A Futurist’s Perspective: 10 Things to Know About the Next 10 Years (Part One – Three)

By Richard Worzel

The next ten years will dramatically change your life and almost everything in it. And while there are lots of things likely to change, I’d like to focus on ten that enhance what exists and will be of particular importance to you personally and to our society. Someone always benefits from change – and those who will benefit most will be those who prepare most successfully for what’s to come.

1. Everyday robots

The first thing you need to know is that we are about to experience the emergence of what might be called “everyday robots” and computer intelligences. We’ve been raised on the idea of robots, and they’ve always been just beyond the horizon, like flying cars, vacations on the moon, and the three-day workweek. We grew up with pulp fiction fantasies about what robots would be like, such as Rosie the Robot from The Jetsons, the Terminator from the governor’s mansion in California, or the classic Isaac Asimov I, Robot series of stories. But over the next 10 years, we are going to experience an increase in computing power of roughly 1,000 times, and that means that that the hesitant, clumsy robots that are now appearing in laboratories will get dramatically better over the next decade, improving about as quickly as an 18 month-old toddler improves at walking. Robots will first be used with applications in the military, police, health care, and be created by hobbyists for fun. Much of the non-military development is in Japan, because they have, by many measures, the oldest population in the world, and need arms and legs to do things.

Aside from the sex trade, which seems to soak up new technologies and harness them for sexploitation, the development of robots for civilian use will start primarily in the workplace, especially in fields like health care. It will take time for robots to come to households, because they will cost about as much as a car. But the business potential of another household possession in a field that may become as important as the automotive industry is going to drive development. And along with everyday robots, we will also get computer intelligences that rival human intelligence in certain, tightly defined areas. This leads to my second point.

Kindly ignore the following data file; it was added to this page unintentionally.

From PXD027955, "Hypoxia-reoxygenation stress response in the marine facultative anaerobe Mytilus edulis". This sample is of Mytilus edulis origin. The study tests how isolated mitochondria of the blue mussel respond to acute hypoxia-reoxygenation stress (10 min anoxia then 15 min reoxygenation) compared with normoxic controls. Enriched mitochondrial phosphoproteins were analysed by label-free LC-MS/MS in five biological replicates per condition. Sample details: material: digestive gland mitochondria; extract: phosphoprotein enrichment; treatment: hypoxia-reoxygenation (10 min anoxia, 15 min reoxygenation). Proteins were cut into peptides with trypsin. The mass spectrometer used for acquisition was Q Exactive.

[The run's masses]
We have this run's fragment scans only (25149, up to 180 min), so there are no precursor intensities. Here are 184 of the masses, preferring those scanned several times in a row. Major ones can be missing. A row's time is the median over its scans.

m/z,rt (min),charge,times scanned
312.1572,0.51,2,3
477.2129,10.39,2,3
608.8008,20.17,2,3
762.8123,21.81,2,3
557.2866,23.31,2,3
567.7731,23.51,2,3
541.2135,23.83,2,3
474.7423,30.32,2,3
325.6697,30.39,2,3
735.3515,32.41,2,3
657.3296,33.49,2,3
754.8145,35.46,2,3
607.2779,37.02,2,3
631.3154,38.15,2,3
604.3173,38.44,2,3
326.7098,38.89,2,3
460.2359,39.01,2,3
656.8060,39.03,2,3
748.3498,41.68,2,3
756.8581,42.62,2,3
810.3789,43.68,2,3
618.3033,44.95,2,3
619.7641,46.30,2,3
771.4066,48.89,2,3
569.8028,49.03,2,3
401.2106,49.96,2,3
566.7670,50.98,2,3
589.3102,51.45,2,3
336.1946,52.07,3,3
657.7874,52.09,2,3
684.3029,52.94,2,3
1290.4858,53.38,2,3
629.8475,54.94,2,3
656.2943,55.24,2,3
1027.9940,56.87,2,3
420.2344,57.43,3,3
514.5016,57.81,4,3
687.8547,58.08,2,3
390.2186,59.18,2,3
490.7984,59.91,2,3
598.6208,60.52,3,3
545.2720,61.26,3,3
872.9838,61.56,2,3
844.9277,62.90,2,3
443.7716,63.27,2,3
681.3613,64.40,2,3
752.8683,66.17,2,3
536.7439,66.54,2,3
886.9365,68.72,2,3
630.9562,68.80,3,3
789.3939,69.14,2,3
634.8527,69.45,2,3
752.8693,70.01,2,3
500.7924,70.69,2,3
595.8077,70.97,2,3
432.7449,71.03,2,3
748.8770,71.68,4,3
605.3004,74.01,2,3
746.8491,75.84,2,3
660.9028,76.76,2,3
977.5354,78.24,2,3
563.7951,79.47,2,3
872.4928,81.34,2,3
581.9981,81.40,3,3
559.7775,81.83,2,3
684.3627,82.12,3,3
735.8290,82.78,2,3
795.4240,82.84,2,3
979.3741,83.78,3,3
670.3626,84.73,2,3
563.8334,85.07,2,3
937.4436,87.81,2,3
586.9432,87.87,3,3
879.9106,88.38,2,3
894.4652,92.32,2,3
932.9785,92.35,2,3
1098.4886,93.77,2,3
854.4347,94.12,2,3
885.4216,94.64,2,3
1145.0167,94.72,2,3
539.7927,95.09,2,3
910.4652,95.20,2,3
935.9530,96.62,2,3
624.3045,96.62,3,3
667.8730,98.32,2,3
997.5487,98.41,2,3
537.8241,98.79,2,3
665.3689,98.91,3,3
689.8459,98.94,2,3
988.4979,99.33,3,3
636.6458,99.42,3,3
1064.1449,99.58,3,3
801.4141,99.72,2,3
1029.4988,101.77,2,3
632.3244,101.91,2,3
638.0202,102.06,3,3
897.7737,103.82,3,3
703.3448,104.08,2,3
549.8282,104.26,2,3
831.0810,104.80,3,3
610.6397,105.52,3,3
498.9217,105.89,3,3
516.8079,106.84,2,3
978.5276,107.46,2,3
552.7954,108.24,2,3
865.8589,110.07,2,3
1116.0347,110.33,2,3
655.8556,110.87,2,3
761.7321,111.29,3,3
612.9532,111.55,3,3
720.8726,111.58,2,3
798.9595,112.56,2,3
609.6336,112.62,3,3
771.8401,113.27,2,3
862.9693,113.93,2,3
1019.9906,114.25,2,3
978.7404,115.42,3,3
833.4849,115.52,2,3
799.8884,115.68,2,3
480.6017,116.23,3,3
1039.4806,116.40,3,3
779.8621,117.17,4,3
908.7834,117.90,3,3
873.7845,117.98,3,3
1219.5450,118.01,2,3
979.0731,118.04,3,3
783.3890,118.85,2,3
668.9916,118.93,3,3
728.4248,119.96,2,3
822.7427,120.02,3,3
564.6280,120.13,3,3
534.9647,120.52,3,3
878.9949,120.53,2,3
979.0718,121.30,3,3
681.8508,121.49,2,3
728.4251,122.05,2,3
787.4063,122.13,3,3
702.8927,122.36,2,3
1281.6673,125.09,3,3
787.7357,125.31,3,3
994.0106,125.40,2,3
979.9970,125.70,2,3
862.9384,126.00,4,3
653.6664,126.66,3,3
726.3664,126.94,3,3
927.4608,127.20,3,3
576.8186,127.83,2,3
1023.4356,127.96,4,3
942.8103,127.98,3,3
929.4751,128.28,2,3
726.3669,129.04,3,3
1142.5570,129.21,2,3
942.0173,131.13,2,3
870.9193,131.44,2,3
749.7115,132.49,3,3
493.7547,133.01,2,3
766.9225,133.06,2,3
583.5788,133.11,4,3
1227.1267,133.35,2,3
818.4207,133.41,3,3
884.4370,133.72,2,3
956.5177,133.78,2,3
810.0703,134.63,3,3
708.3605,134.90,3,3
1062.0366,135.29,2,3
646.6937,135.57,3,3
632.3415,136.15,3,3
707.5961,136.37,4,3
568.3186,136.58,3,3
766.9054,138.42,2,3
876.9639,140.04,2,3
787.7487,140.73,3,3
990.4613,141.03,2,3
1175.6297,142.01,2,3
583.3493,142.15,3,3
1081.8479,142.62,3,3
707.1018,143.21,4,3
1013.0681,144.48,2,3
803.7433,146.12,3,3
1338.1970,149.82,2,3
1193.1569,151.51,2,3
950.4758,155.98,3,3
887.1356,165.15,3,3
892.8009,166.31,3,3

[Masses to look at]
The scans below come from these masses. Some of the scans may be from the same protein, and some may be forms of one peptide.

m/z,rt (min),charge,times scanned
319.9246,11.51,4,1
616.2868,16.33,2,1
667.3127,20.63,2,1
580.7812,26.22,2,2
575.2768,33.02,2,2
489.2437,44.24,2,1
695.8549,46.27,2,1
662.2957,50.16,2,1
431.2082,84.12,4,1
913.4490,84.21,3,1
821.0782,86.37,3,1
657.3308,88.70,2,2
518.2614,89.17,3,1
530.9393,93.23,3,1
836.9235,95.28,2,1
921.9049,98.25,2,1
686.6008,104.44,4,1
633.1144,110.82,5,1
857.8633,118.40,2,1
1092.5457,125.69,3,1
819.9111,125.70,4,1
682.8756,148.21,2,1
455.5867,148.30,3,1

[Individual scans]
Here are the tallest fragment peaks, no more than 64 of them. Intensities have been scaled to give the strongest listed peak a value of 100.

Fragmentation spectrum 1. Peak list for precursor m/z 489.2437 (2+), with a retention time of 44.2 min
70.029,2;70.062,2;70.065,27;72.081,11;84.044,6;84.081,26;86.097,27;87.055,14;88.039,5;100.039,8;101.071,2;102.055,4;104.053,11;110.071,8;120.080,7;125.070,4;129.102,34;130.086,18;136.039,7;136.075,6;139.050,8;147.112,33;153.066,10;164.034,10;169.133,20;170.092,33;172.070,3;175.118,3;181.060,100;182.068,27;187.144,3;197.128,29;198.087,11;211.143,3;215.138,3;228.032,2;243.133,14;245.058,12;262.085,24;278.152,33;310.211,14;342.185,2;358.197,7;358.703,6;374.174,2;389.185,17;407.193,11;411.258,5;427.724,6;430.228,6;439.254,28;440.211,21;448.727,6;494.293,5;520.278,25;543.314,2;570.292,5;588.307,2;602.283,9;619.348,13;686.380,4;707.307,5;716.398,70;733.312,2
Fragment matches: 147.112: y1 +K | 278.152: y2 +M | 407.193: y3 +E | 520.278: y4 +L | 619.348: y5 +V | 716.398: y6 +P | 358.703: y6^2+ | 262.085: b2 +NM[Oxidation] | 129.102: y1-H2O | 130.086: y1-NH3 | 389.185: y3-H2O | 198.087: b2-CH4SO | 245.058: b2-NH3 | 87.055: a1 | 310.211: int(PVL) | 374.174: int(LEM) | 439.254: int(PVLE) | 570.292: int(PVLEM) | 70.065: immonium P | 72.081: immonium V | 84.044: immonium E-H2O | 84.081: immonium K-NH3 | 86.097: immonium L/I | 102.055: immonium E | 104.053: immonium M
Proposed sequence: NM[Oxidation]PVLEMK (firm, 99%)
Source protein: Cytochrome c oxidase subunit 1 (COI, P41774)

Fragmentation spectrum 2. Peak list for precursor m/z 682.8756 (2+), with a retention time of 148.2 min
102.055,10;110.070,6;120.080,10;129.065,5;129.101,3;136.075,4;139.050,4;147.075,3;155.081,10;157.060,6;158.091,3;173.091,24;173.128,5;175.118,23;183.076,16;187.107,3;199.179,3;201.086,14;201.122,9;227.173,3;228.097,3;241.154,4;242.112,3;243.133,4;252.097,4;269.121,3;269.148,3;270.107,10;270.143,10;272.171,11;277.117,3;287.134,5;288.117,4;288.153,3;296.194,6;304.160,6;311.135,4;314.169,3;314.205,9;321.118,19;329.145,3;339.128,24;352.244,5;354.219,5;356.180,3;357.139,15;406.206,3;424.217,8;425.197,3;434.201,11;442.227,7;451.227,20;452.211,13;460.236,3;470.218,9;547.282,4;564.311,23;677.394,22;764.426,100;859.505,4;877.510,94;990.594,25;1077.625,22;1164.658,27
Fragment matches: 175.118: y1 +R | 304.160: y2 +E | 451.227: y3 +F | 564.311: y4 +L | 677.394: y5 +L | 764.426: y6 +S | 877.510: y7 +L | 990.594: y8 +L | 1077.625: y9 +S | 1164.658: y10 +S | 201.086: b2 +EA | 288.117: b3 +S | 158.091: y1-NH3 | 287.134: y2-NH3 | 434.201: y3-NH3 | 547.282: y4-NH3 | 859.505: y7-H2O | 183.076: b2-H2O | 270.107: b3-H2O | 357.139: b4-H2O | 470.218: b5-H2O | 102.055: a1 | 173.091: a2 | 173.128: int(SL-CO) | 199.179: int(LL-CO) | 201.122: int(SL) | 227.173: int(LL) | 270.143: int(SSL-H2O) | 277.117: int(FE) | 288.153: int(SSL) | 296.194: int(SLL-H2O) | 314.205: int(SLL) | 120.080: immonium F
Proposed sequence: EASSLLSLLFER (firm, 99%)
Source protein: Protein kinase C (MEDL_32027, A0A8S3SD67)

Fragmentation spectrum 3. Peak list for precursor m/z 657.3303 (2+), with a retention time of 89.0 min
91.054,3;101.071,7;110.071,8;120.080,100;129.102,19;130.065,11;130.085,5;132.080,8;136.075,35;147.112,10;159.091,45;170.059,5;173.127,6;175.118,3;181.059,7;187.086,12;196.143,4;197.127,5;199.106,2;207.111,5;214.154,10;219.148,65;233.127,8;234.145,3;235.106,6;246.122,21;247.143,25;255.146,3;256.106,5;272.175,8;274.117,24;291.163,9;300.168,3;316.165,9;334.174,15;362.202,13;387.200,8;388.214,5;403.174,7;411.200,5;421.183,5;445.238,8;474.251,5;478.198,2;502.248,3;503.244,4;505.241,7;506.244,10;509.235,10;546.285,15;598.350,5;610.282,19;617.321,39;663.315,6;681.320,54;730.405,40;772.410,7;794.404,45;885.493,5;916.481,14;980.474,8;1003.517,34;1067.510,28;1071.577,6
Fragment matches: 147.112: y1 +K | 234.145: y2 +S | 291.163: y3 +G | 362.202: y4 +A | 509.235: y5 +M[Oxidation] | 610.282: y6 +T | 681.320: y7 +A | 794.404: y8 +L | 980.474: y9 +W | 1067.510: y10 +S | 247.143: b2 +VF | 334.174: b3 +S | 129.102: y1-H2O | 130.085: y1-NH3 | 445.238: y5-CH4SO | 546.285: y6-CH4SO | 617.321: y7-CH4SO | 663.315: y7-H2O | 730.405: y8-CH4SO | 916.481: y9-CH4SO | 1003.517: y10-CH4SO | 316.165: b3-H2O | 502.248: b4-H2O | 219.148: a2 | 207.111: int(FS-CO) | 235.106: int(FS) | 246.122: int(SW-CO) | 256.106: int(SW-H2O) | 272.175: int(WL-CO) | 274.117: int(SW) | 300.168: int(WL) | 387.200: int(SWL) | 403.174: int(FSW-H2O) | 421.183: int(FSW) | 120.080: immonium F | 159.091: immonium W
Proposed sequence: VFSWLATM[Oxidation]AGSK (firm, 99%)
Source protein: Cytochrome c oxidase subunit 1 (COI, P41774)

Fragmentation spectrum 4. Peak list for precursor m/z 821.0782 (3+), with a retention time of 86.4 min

2. Dramatic increases in productivity

Related to the rise of robots will be automation and dramatic increases in productivity, which has several implications. The first is that increased productivity will lead to cheaper goods and services, which will produce a substantial increase in your standard of living and a much higher level of wealth – if you have a job or occupation. But greater productivity also implies that companies won’t need to employ as many people, which will mean that many jobs will disappear, replaced by automation.

Traditionally, automation has led to new jobs with better wages and prospects appearing, and that will happen – but these new jobs will also require more education, more intellect, and more creativity. This means that people who don’t have appropriate skill sets will become chronically unemployed or underemployed. This could make it even harder for young people, just finishing their formal educations, to get their feet on the bottom rungs of the employment ladder.

3. The ascent of women

Next is the ascent of women and different ways of doing business. The first part of this is the decline of men, as men seem to be harmed more by environmental degradation than women. Based on research that is only just starting to emerge, two to four times more boys than girls are afflicted by attention-deficit disorders and hyperactivity disorders in America. Sperm counts are dropping in many parts of the world, and testosterone levels are lower. Testicular cancer is higher in many places. And the birth rate of boys in many countries, including America and Japan, is far lower than statistical variance should allow. We don’t really know why this is happening, but researchers are theorizing that males are more vulnerable to new chemicals, such as synthetic hormones, that are making their way into the biosphere.

Meanwhile, girls have better roles models now than ever before in our society, up to, but not quite including president of the United States. More businesses are being started by women than men, and the businesses started by women are more likely to survive, so that over time, more and more businesses will be headed by women. But the clincher is that almost 60 per cent of college and university students are women, and the ratio is even higher in most graduate fields. As a result, a steadily rising share of tomorrow’s leaders will be women, which will lead to a cultural shift. Without being too glib, I think it’s safe to say that women have a different way of thinking and acting in the world than men, and this power shift to women is going to change the way our society behaves.

Read Part Two.

Richard Worzel is a plenary speaker at BC HRMA’s 49th Annual Conference, April 14-15, 2011. He will be presenting Dark Clouds & Silver Linings: Human Resources Management in BC’s Future. For more information on this and other sessions, please refer to bchrma.org/conf2011.

Leading forecaster and futurist Richard Worzel challenges organizations to examine the future and plan for the dizzying changes to come. A chartered financial analyst, he is also a best-selling author and frequent media commentator on business and economic trends. www.futuresearch.com/futureblog/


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